Yes, you read that right.
WHO puts being a transgender under the head of mental illnesses.
This will, however, change this year when International Classification of Diseases (ICD), WHO’s global codebook that impacts disease diagnostic manuals world over revises its edition.
The current version that treats it as a mental disease came back in 1990. And the WHO must soon understand the importance of how far we have come as a society and how far science, in general, has evolved.
What is more enraging is the fact that being a transgender currently shares space with termed mental illnesses like pedophilia.
The plan to revise the ICD has been pushed time and again. It was first pushed from 2012 to 2015, then to 2017 and to this year finally.
Why was it treated as a mental illness?
It really was termed as a mental illness and was compared to other illnesses like Bulimia and Anorexia because of the way body conformity and realization works.
Trans people experience anxiety when they experience the difference between their physical body and their gender identity. This is called gender dysmorphia, to be more specific.
However, gender dysmorphia unlike body dysmorphia (Bulimia, anorexia etc) is not an illness in itself although both terms are often confused.
Being a transgender has been attached to a mental disorder because transgenders have suffered from social anxiety and depression all these years.
The distress of attaching a certain identity to yourself, the fear of whether people will accept them and the anxiety of not having those facilities society should allow them.
From choosing gender on any form to not conforming to any of the assigned pronouns and washrooms (the HE or She question).
Shall we then tag people being themselves as an illness just because the society’s at fault?
The proposal to declassify transgender identity as a mental disorder
A study published Tuesday in the journal Lancet Psychiatry argues and urges for the declassification from mental illnesses.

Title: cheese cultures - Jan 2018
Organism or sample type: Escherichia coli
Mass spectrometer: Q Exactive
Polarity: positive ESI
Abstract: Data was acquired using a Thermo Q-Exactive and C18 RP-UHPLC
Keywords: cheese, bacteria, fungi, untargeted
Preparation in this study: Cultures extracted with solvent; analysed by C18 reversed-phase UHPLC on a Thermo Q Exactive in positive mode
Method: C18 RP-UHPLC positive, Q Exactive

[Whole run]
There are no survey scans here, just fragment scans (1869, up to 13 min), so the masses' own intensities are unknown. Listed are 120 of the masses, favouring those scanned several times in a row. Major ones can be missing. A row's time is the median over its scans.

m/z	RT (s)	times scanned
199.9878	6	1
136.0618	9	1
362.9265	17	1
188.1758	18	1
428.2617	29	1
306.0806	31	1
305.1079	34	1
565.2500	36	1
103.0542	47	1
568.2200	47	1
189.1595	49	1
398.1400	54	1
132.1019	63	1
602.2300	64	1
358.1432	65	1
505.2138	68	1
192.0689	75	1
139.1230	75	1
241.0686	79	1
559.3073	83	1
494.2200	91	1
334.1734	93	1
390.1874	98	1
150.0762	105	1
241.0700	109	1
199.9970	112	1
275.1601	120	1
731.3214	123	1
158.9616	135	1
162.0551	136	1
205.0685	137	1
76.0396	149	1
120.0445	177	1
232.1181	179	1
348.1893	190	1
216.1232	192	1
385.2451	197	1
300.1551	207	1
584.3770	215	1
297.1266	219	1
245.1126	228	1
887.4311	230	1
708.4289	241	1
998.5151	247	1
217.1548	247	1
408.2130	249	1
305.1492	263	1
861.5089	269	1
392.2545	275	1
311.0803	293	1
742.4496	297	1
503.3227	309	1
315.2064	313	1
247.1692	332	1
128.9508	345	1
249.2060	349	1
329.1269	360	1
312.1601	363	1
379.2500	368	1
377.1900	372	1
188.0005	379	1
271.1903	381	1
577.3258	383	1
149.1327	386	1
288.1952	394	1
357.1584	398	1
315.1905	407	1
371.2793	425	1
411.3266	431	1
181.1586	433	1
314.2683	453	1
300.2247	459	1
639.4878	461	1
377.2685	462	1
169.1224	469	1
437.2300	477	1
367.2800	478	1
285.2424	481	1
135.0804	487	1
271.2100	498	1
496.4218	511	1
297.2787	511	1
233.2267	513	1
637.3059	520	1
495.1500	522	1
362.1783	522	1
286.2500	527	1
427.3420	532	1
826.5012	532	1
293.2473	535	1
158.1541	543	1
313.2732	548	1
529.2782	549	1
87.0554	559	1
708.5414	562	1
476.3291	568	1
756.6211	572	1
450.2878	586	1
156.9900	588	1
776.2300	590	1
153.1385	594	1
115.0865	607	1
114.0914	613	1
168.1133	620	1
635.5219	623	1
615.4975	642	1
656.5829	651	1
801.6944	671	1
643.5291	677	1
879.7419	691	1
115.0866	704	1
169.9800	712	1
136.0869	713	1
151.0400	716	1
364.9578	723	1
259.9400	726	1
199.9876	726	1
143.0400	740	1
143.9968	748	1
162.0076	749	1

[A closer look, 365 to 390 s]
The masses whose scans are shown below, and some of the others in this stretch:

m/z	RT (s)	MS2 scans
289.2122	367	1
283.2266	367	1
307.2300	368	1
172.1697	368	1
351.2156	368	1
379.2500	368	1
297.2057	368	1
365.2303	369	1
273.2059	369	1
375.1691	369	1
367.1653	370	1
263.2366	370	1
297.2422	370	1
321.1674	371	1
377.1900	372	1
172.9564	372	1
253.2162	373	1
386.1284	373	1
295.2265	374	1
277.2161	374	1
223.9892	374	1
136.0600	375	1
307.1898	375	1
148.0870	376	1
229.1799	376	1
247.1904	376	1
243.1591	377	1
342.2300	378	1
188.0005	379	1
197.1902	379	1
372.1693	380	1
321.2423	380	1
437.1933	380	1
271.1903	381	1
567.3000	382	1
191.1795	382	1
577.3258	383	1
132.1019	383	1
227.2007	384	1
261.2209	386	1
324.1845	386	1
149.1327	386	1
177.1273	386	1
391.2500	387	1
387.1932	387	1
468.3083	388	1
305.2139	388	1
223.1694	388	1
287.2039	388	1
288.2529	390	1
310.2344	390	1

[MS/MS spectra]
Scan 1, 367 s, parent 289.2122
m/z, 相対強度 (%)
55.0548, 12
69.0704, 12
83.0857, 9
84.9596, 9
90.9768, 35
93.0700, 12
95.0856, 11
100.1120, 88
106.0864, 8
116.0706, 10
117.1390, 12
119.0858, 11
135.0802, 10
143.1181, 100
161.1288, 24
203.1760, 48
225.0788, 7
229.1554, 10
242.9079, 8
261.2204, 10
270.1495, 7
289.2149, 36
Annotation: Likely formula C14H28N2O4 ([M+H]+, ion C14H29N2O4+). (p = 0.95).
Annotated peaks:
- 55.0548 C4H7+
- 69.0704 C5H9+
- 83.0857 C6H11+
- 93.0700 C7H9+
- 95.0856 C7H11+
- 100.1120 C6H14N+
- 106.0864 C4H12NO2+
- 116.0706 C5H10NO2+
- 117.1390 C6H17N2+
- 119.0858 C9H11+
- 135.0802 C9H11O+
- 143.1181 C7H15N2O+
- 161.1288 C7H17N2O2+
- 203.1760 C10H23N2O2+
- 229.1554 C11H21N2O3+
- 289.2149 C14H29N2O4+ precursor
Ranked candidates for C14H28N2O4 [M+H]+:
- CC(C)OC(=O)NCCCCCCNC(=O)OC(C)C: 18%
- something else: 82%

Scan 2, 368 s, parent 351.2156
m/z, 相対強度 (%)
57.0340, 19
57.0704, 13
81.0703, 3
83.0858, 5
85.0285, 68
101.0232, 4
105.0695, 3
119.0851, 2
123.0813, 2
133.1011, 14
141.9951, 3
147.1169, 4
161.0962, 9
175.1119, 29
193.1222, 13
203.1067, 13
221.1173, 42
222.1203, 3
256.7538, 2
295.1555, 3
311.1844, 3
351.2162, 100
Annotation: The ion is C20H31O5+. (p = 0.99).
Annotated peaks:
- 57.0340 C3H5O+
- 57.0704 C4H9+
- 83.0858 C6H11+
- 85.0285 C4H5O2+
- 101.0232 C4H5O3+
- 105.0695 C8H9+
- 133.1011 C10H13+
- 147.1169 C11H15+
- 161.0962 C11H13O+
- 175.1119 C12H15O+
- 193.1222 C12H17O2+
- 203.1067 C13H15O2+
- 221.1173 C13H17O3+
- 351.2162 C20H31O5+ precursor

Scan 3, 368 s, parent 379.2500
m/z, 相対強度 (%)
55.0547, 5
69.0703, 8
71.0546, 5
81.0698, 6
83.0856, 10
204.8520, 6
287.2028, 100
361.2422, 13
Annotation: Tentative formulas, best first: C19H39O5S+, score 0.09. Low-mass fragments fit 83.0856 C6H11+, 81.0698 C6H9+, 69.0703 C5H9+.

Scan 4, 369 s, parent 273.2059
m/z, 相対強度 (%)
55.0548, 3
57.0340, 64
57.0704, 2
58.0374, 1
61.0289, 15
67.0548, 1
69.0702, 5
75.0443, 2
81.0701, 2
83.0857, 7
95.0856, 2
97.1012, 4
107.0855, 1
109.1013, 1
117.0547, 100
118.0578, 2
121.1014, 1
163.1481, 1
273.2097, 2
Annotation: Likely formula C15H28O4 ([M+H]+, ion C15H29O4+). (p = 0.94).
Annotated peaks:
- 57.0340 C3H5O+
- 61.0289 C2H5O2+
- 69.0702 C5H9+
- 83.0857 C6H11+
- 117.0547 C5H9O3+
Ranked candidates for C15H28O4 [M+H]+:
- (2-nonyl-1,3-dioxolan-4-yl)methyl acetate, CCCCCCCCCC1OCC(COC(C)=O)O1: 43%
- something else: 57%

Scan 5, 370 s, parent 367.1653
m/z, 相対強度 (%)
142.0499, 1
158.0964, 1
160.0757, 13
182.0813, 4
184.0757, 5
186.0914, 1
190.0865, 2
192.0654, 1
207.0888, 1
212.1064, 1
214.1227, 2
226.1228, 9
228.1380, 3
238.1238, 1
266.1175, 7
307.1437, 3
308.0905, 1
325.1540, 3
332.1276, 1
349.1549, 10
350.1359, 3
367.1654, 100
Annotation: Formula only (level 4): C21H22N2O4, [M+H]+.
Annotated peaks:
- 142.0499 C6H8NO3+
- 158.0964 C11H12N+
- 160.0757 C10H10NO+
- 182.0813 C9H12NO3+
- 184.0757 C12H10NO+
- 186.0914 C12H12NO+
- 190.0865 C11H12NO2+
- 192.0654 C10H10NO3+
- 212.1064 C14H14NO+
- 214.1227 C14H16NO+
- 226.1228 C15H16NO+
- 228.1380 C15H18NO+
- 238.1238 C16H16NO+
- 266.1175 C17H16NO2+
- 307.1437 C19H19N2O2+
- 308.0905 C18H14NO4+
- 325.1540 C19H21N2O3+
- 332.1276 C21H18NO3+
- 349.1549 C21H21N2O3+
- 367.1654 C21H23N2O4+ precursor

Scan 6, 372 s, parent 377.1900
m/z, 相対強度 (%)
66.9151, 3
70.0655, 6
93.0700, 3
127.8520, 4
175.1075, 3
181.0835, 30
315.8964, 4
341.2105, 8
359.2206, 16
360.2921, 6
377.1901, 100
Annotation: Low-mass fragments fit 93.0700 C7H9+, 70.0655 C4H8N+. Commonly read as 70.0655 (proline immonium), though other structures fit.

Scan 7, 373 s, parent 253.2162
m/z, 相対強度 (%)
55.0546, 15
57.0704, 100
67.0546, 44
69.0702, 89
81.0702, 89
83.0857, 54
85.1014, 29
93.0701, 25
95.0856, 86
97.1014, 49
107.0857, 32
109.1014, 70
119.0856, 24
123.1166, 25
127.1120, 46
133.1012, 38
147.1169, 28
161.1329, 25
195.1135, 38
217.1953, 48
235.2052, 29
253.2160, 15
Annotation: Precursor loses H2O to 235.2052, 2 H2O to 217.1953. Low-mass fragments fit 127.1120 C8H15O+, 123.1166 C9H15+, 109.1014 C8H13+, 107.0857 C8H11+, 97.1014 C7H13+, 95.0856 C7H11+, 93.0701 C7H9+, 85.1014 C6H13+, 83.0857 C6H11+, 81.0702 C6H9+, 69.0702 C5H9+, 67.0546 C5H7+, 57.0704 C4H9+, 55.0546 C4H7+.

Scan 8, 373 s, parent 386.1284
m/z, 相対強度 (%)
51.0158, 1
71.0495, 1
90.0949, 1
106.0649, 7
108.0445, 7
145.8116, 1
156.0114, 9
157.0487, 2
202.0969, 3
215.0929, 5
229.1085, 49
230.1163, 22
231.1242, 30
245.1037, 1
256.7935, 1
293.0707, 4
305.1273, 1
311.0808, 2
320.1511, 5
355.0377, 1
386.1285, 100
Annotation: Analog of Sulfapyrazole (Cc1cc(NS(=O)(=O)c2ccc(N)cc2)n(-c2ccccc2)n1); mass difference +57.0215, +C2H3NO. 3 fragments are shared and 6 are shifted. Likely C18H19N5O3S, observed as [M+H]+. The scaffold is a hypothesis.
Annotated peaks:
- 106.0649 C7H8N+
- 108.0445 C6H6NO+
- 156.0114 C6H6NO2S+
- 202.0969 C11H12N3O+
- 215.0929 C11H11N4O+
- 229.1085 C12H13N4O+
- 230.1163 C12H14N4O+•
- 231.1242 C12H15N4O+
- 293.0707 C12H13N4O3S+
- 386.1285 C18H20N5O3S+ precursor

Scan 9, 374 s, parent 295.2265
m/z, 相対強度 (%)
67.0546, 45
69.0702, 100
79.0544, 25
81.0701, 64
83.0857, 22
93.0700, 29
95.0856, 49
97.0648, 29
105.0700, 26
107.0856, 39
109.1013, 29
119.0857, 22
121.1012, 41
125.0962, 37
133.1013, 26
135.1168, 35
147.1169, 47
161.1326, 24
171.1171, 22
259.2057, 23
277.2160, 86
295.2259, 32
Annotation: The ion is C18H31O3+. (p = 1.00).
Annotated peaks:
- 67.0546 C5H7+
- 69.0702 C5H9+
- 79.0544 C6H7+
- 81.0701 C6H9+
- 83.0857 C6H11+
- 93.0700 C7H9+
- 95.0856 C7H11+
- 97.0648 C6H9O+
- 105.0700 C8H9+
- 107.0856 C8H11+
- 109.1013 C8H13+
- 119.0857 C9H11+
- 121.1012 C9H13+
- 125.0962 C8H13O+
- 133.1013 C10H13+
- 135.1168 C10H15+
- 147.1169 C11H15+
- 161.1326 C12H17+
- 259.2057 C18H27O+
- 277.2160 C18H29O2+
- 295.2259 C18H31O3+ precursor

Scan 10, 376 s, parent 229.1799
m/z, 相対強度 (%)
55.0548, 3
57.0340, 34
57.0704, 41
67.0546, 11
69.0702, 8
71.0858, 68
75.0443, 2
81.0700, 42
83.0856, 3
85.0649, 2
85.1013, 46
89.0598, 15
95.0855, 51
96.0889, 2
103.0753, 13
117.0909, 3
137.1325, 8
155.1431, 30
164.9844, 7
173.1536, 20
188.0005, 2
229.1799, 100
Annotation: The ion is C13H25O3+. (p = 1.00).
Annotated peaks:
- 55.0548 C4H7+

“A condition is designated as a mental illness when the very fact that you have it causes distress and dysfunction”, said Geoffrey Reed, a professor of psychology at the National Autonomous University of Mexico, a consultant on ICD-11 and co-author of the study.
The study brought about by these authors put forwards arguments and states that being a transgender is not a disease.
“We found distress and dysfunction were very powerfully predicted by the experiences of social rejection or violence that people had,” he said. “But they were not actually predicted by gender incongruence itself.”
According to Reed, it’s actually the external factors which play a big role and causes all distress.
“The societal stigma, the violence, and the prejudices. Remove them, and all that remains is the feeling of ‘gender incongruence’.”
The label proposed in ICD-11 in a new chapter called “Conditions Related to Sexual Health,” is scheduled to be medically and biologically oriented.
In 2013, the Supreme Court of India had given a direction to all Indian States to enhance the conditions of transgenders in India. Transgenders in India have experienced discrimination in all spheres of life be it in education, at workplace or for their medical needs.
The transgender community in India is highly vulnerable to mental and physical illness, majorly due to lack of economic opportunities, even forcing them to engage in prostitution.
Despite all appreciated efforts it is hard to say that in India the stigma is absent. In fact, as Reed points out the external factors owing to the anxiety and distress are present all over.
Homosexuality was scrapped the same way
Homosexuality as a mental illness was included in ‘The Diagnostic and Statistical Manual of Mental Disorders’ (DSM), the psychiatric disorder guidebook.
The diagnosis for the same became “sexual orientation disturbance,” in 1973. In 1987 it was completely done away with as more and more gay rights advocates spoke up.
If the classification is done away with as was done with homosexuality the problem would be solved.
However, Reed also explains that “The risk would be if we took conditions related to gender identity out of the classification altogether, it would undermine the access to health services that transgender people have.”
He added, “They wouldn’t have a diagnostic code that conveyed eligibility.”
Therefore a lot depends on how the ICD-11 language will be out in order to not stigmatize being a transgender as well as classifying the anxiety of gender identity so that trans people going for sex-reassignment surgeries can avail the benefits.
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